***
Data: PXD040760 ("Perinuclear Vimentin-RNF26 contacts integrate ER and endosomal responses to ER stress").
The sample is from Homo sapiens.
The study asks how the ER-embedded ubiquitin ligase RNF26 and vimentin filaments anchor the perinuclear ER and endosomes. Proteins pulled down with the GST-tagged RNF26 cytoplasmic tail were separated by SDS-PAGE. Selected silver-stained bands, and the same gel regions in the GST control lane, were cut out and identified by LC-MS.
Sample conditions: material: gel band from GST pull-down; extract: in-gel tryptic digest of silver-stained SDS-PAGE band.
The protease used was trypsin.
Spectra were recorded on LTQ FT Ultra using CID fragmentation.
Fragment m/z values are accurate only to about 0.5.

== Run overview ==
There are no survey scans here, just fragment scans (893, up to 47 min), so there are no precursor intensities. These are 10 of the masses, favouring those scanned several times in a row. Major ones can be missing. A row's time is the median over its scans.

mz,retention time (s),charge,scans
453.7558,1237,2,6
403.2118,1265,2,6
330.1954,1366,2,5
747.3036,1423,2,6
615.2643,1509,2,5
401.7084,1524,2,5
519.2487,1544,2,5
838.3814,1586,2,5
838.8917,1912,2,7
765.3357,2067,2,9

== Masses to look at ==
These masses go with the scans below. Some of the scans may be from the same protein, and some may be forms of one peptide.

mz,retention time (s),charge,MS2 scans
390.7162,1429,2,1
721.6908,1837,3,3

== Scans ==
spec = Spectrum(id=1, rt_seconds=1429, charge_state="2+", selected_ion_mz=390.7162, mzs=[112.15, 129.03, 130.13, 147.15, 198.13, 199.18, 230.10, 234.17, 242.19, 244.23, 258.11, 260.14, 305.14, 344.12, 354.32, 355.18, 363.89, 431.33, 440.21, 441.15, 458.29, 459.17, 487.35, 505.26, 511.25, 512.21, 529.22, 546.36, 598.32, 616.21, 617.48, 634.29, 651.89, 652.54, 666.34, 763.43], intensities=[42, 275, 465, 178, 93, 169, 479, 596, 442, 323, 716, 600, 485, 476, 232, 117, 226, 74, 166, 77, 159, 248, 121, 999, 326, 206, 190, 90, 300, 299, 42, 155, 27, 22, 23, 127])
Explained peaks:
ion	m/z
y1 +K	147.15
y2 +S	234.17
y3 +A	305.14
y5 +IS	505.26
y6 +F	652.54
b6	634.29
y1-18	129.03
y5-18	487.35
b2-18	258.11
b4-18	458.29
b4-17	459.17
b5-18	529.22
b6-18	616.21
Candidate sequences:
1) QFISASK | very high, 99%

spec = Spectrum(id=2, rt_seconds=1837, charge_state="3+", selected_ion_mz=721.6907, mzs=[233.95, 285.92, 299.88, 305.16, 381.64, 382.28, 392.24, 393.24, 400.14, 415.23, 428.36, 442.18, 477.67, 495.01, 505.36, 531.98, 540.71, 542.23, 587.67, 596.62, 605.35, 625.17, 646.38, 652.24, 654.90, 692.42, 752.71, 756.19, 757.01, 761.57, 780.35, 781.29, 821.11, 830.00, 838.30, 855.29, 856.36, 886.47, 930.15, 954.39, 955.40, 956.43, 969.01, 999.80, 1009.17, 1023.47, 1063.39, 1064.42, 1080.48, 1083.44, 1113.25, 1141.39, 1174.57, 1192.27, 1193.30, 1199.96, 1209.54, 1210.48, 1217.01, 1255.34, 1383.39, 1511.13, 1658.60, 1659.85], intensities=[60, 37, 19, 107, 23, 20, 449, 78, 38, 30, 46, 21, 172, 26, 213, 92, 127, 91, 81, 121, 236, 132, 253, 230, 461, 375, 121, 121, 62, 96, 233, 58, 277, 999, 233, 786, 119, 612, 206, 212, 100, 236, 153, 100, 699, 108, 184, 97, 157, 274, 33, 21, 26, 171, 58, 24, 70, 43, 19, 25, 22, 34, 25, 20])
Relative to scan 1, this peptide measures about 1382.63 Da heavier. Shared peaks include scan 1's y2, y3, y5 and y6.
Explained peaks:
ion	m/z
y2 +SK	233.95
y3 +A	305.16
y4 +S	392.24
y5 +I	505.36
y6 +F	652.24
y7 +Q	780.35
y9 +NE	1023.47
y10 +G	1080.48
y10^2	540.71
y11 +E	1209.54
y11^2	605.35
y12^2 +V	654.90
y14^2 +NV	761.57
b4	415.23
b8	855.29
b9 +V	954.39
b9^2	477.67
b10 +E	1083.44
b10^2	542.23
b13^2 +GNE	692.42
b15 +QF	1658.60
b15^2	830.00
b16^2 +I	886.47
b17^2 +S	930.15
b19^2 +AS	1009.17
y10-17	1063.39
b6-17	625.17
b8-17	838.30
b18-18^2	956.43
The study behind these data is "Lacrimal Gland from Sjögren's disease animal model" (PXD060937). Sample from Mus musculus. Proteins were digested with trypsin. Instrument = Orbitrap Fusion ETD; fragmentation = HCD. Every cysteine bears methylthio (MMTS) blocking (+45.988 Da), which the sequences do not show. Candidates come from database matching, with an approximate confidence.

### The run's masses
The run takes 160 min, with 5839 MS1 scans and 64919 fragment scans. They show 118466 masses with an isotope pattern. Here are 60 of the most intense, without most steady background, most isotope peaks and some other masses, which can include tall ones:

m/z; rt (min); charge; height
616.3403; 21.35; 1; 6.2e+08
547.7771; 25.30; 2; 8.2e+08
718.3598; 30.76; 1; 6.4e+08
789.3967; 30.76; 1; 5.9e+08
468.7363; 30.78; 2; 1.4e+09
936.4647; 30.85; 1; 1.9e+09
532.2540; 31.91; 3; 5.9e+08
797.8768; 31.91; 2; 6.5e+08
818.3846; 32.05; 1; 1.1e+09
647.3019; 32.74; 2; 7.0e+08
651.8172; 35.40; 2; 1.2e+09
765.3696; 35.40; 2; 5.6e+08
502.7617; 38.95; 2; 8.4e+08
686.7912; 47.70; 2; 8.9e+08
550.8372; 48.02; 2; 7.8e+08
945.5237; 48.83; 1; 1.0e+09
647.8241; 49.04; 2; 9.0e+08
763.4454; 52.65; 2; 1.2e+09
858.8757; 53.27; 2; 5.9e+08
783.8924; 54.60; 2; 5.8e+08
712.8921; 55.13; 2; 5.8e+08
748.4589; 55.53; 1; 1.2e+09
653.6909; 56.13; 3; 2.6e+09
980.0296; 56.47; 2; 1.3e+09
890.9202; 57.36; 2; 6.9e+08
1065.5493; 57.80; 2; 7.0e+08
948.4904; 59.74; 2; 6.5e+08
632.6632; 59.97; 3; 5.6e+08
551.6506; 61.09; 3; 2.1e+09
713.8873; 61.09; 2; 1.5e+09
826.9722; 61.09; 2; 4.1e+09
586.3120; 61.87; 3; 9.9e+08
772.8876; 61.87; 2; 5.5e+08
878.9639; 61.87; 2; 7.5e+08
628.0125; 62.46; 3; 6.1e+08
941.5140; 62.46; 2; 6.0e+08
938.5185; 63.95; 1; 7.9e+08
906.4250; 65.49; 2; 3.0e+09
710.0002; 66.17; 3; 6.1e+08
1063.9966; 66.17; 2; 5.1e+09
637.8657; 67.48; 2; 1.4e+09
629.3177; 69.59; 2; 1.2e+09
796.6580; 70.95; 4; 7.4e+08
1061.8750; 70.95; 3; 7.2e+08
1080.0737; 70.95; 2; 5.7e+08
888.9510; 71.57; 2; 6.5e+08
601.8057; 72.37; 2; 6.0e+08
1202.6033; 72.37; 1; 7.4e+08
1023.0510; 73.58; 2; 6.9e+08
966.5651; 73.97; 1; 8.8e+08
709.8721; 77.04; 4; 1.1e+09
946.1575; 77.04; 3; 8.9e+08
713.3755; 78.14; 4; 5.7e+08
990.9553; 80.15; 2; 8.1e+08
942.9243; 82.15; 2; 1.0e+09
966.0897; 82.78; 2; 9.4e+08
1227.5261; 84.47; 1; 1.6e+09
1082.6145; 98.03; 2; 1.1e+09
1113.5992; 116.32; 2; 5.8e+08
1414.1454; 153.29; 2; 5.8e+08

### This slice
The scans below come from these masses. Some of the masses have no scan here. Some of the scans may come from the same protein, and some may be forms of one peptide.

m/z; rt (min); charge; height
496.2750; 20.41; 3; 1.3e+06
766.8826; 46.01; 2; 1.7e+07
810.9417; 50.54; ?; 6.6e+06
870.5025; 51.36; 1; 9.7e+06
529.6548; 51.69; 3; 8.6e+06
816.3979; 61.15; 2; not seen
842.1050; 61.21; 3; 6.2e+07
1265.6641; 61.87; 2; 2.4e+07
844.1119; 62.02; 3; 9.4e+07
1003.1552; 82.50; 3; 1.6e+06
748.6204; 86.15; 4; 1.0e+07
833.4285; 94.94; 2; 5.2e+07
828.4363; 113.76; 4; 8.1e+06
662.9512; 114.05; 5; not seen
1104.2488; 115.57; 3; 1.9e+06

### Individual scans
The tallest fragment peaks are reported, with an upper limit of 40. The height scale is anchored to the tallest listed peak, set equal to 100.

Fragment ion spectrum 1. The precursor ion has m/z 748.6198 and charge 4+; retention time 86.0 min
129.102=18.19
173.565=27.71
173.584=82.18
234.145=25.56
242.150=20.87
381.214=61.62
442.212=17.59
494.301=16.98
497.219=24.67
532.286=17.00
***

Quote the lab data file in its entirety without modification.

Data: PXD040760 ("Perinuclear Vimentin-RNF26 contacts integrate ER and endosomal responses to ER stress").
The sample is from Homo sapiens.
The study asks how the ER-embedded ubiquitin ligase RNF26 and vimentin filaments anchor the perinuclear ER and endosomes. Proteins pulled down with the GST-tagged RNF26 cytoplasmic tail were separated by SDS-PAGE. Selected silver-stained bands, and the same gel regions in the GST control lane, were cut out and identified by LC-MS.
Sample conditions: material: gel band from GST pull-down; extract: in-gel tryptic digest of silver-stained SDS-PAGE band.
The protease used was trypsin.
Spectra were recorded on LTQ FT Ultra using CID fragmentation.
Fragment m/z values are accurate only to about 0.5.

== Run overview ==
There are no survey scans here, just fragment scans (893, up to 47 min), so there are no precursor intensities. These are 10 of the masses, favouring those scanned several times in a row. Major ones can be missing. A row's time is the median over its scans.

mz,retention time (s),charge,scans
453.7558,1237,2,6
403.2118,1265,2,6
330.1954,1366,2,5
747.3036,1423,2,6
615.2643,1509,2,5
401.7084,1524,2,5
519.2487,1544,2,5
838.3814,1586,2,5
838.8917,1912,2,7
765.3357,2067,2,9

== Masses to look at ==
These masses go with the scans below. Some of the scans may be from the same protein, and some may be forms of one peptide.

mz,retention time (s),charge,MS2 scans
390.7162,1429,2,1
721.6908,1837,3,3

== Scans ==
spec = Spectrum(id=1, rt_seconds=1429, charge_state="2+", selected_ion_mz=390.7162, mzs=[112.15, 129.03, 130.13, 147.15, 198.13, 199.18, 230.10, 234.17, 242.19, 244.23, 258.11, 260.14, 305.14, 344.12, 354.32, 355.18, 363.89, 431.33, 440.21, 441.15, 458.29, 459.17, 487.35, 505.26, 511.25, 512.21, 529.22, 546.36, 598.32, 616.21, 617.48, 634.29, 651.89, 652.54, 666.34, 763.43], intensities=[42, 275, 465, 178, 93, 169, 479, 596, 442, 323, 716, 600, 485, 476, 232, 117, 226, 74, 166, 77, 159, 248, 121, 999, 326, 206, 190, 90, 300, 299, 42, 155, 27, 22, 23, 127])
Explained peaks:
ion	m/z
y1 +K	147.15
y2 +S	234.17
y3 +A	305.14
y5 +IS	505.26
y6 +F	652.54
b6	634.29
y1-18	129.03
y5-18	487.35
b2-18	258.11
b4-18	458.29
b4-17	459.17
b5-18	529.22
b6-18	616.21
Candidate sequences:
1) QFISASK | very high, 99%

spec = Spectrum(id=2, rt_seconds=1837, charge_state="3+", selected_ion_mz=721.6907, mzs=[233.95, 285.92, 299.88, 305.16, 381.64, 382.28, 392.24, 393.24, 400.14, 415.23, 428.36, 442.18, 477.67, 495.01, 505.36, 531.98, 540.71, 542.23, 587.67, 596.62, 605.35, 625.17, 646.38, 652.24, 654.90, 692.42, 752.71, 756.19, 757.01, 761.57, 780.35, 781.29, 821.11, 830.00, 838.30, 855.29, 856.36, 886.47, 930.15, 954.39, 955.40, 956.43, 969.01, 999.80, 1009.17, 1023.47, 1063.39, 1064.42, 1080.48, 1083.44, 1113.25, 1141.39, 1174.57, 1192.27, 1193.30, 1199.96, 1209.54, 1210.48, 1217.01, 1255.34, 1383.39, 1511.13, 1658.60, 1659.85], intensities=[60, 37, 19, 107, 23, 20, 449, 78, 38, 30, 46, 21, 172, 26, 213, 92, 127, 91, 81, 121, 236, 132, 253, 230, 461, 375, 121, 121, 62, 96, 233, 58, 277, 999, 233, 786, 119, 612, 206, 212, 100, 236, 153, 100, 699, 108, 184, 97, 157, 274, 33, 21, 26, 171, 58, 24, 70, 43, 19, 25, 22, 34, 25, 20])
Relative to scan 1, this peptide measures about 1382.63 Da heavier. Shared peaks include scan 1's y2, y3, y5 and y6.
Explained peaks:
ion	m/z
y2 +SK	233.95
y3 +A	305.16
y4 +S	392.24
y5 +I	505.36
y6 +F	652.24
y7 +Q	780.35
y9 +NE	1023.47
y10 +G	1080.48
y10^2	540.71
y11 +E	1209.54
y11^2	605.35
y12^2 +V	654.90
y14^2 +NV	761.57
b4	415.23
b8	855.29
b9 +V	954.39
b9^2	477.67
b10 +E	1083.44
b10^2	542.23
b13^2 +GNE	692.42
b15 +QF	1658.60
b15^2	830.00
b16^2 +I	886.47
b17^2 +S	930.15
b19^2 +AS	1009.17
y10-17	1063.39
b6-17	625.17
b8-17	838.30
b18-18^2	956.43
The study behind these data is "Lacrimal Gland from Sjögren's disease animal model" (PXD060937). Sample from Mus musculus. Proteins were digested with trypsin. Instrument = Orbitrap Fusion ETD; fragmentation = HCD. Every cysteine bears methylthio (MMTS) blocking (+45.988 Da), which the sequences do not show. Candidates come from database matching, with an approximate confidence.

### The run's masses
The run takes 160 min, with 5839 MS1 scans and 64919 fragment scans. They show 118466 masses with an isotope pattern. Here are 60 of the most intense, without most steady background, most isotope peaks and some other masses, which can include tall ones:

m/z; rt (min); charge; height
616.3403; 21.35; 1; 6.2e+08
547.7771; 25.30; 2; 8.2e+08
718.3598; 30.76; 1; 6.4e+08
789.3967; 30.76; 1; 5.9e+08
468.7363; 30.78; 2; 1.4e+09
936.4647; 30.85; 1; 1.9e+09
532.2540; 31.91; 3; 5.9e+08
797.8768; 31.91; 2; 6.5e+08
818.3846; 32.05; 1; 1.1e+09
647.3019; 32.74; 2; 7.0e+08
651.8172; 35.40; 2; 1.2e+09
765.3696; 35.40; 2; 5.6e+08
502.7617; 38.95; 2; 8.4e+08
686.7912; 47.70; 2; 8.9e+08
550.8372; 48.02; 2; 7.8e+08
945.5237; 48.83; 1; 1.0e+09
647.8241; 49.04; 2; 9.0e+08
763.4454; 52.65; 2; 1.2e+09
858.8757; 53.27; 2; 5.9e+08
783.8924; 54.60; 2; 5.8e+08
712.8921; 55.13; 2; 5.8e+08
748.4589; 55.53; 1; 1.2e+09
653.6909; 56.13; 3; 2.6e+09
980.0296; 56.47; 2; 1.3e+09
890.9202; 57.36; 2; 6.9e+08
1065.5493; 57.80; 2; 7.0e+08
948.4904; 59.74; 2; 6.5e+08
632.6632; 59.97; 3; 5.6e+08
551.6506; 61.09; 3; 2.1e+09
713.8873; 61.09; 2; 1.5e+09
826.9722; 61.09; 2; 4.1e+09
586.3120; 61.87; 3; 9.9e+08
772.8876; 61.87; 2; 5.5e+08
878.9639; 61.87; 2; 7.5e+08
628.0125; 62.46; 3; 6.1e+08
941.5140; 62.46; 2; 6.0e+08
938.5185; 63.95; 1; 7.9e+08
906.4250; 65.49; 2; 3.0e+09
710.0002; 66.17; 3; 6.1e+08
1063.9966; 66.17; 2; 5.1e+09
637.8657; 67.48; 2; 1.4e+09
629.3177; 69.59; 2; 1.2e+09
796.6580; 70.95; 4; 7.4e+08
1061.8750; 70.95; 3; 7.2e+08
1080.0737; 70.95; 2; 5.7e+08
888.9510; 71.57; 2; 6.5e+08
601.8057; 72.37; 2; 6.0e+08
1202.6033; 72.37; 1; 7.4e+08
1023.0510; 73.58; 2; 6.9e+08
966.5651; 73.97; 1; 8.8e+08
709.8721; 77.04; 4; 1.1e+09
946.1575; 77.04; 3; 8.9e+08
713.3755; 78.14; 4; 5.7e+08
990.9553; 80.15; 2; 8.1e+08
942.9243; 82.15; 2; 1.0e+09
966.0897; 82.78; 2; 9.4e+08
1227.5261; 84.47; 1; 1.6e+09
1082.6145; 98.03; 2; 1.1e+09
1113.5992; 116.32; 2; 5.8e+08
1414.1454; 153.29; 2; 5.8e+08

### This slice
The scans below come from these masses. Some of the masses have no scan here. Some of the scans may come from the same protein, and some may be forms of one peptide.

m/z; rt (min); charge; height
496.2750; 20.41; 3; 1.3e+06
766.8826; 46.01; 2; 1.7e+07
810.9417; 50.54; ?; 6.6e+06
870.5025; 51.36; 1; 9.7e+06
529.6548; 51.69; 3; 8.6e+06
816.3979; 61.15; 2; not seen
842.1050; 61.21; 3; 6.2e+07
1265.6641; 61.87; 2; 2.4e+07
844.1119; 62.02; 3; 9.4e+07
1003.1552; 82.50; 3; 1.6e+06
748.6204; 86.15; 4; 1.0e+07
833.4285; 94.94; 2; 5.2e+07
828.4363; 113.76; 4; 8.1e+06
662.9512; 114.05; 5; not seen
1104.2488; 115.57; 3; 1.9e+06

### Individual scans
The tallest fragment peaks are reported, with an upper limit of 40. The height scale is anchored to the tallest listed peak, set equal to 100.

Fragment ion spectrum 1. The precursor ion has m/z 748.6198 and charge 4+; retention time 86.0 min
129.102=18.19
173.565=27.71
173.584=82.18
234.145=25.56
242.150=20.87
381.214=61.62
442.212=17.59
494.301=16.98
497.219=24.67
532.286=17.00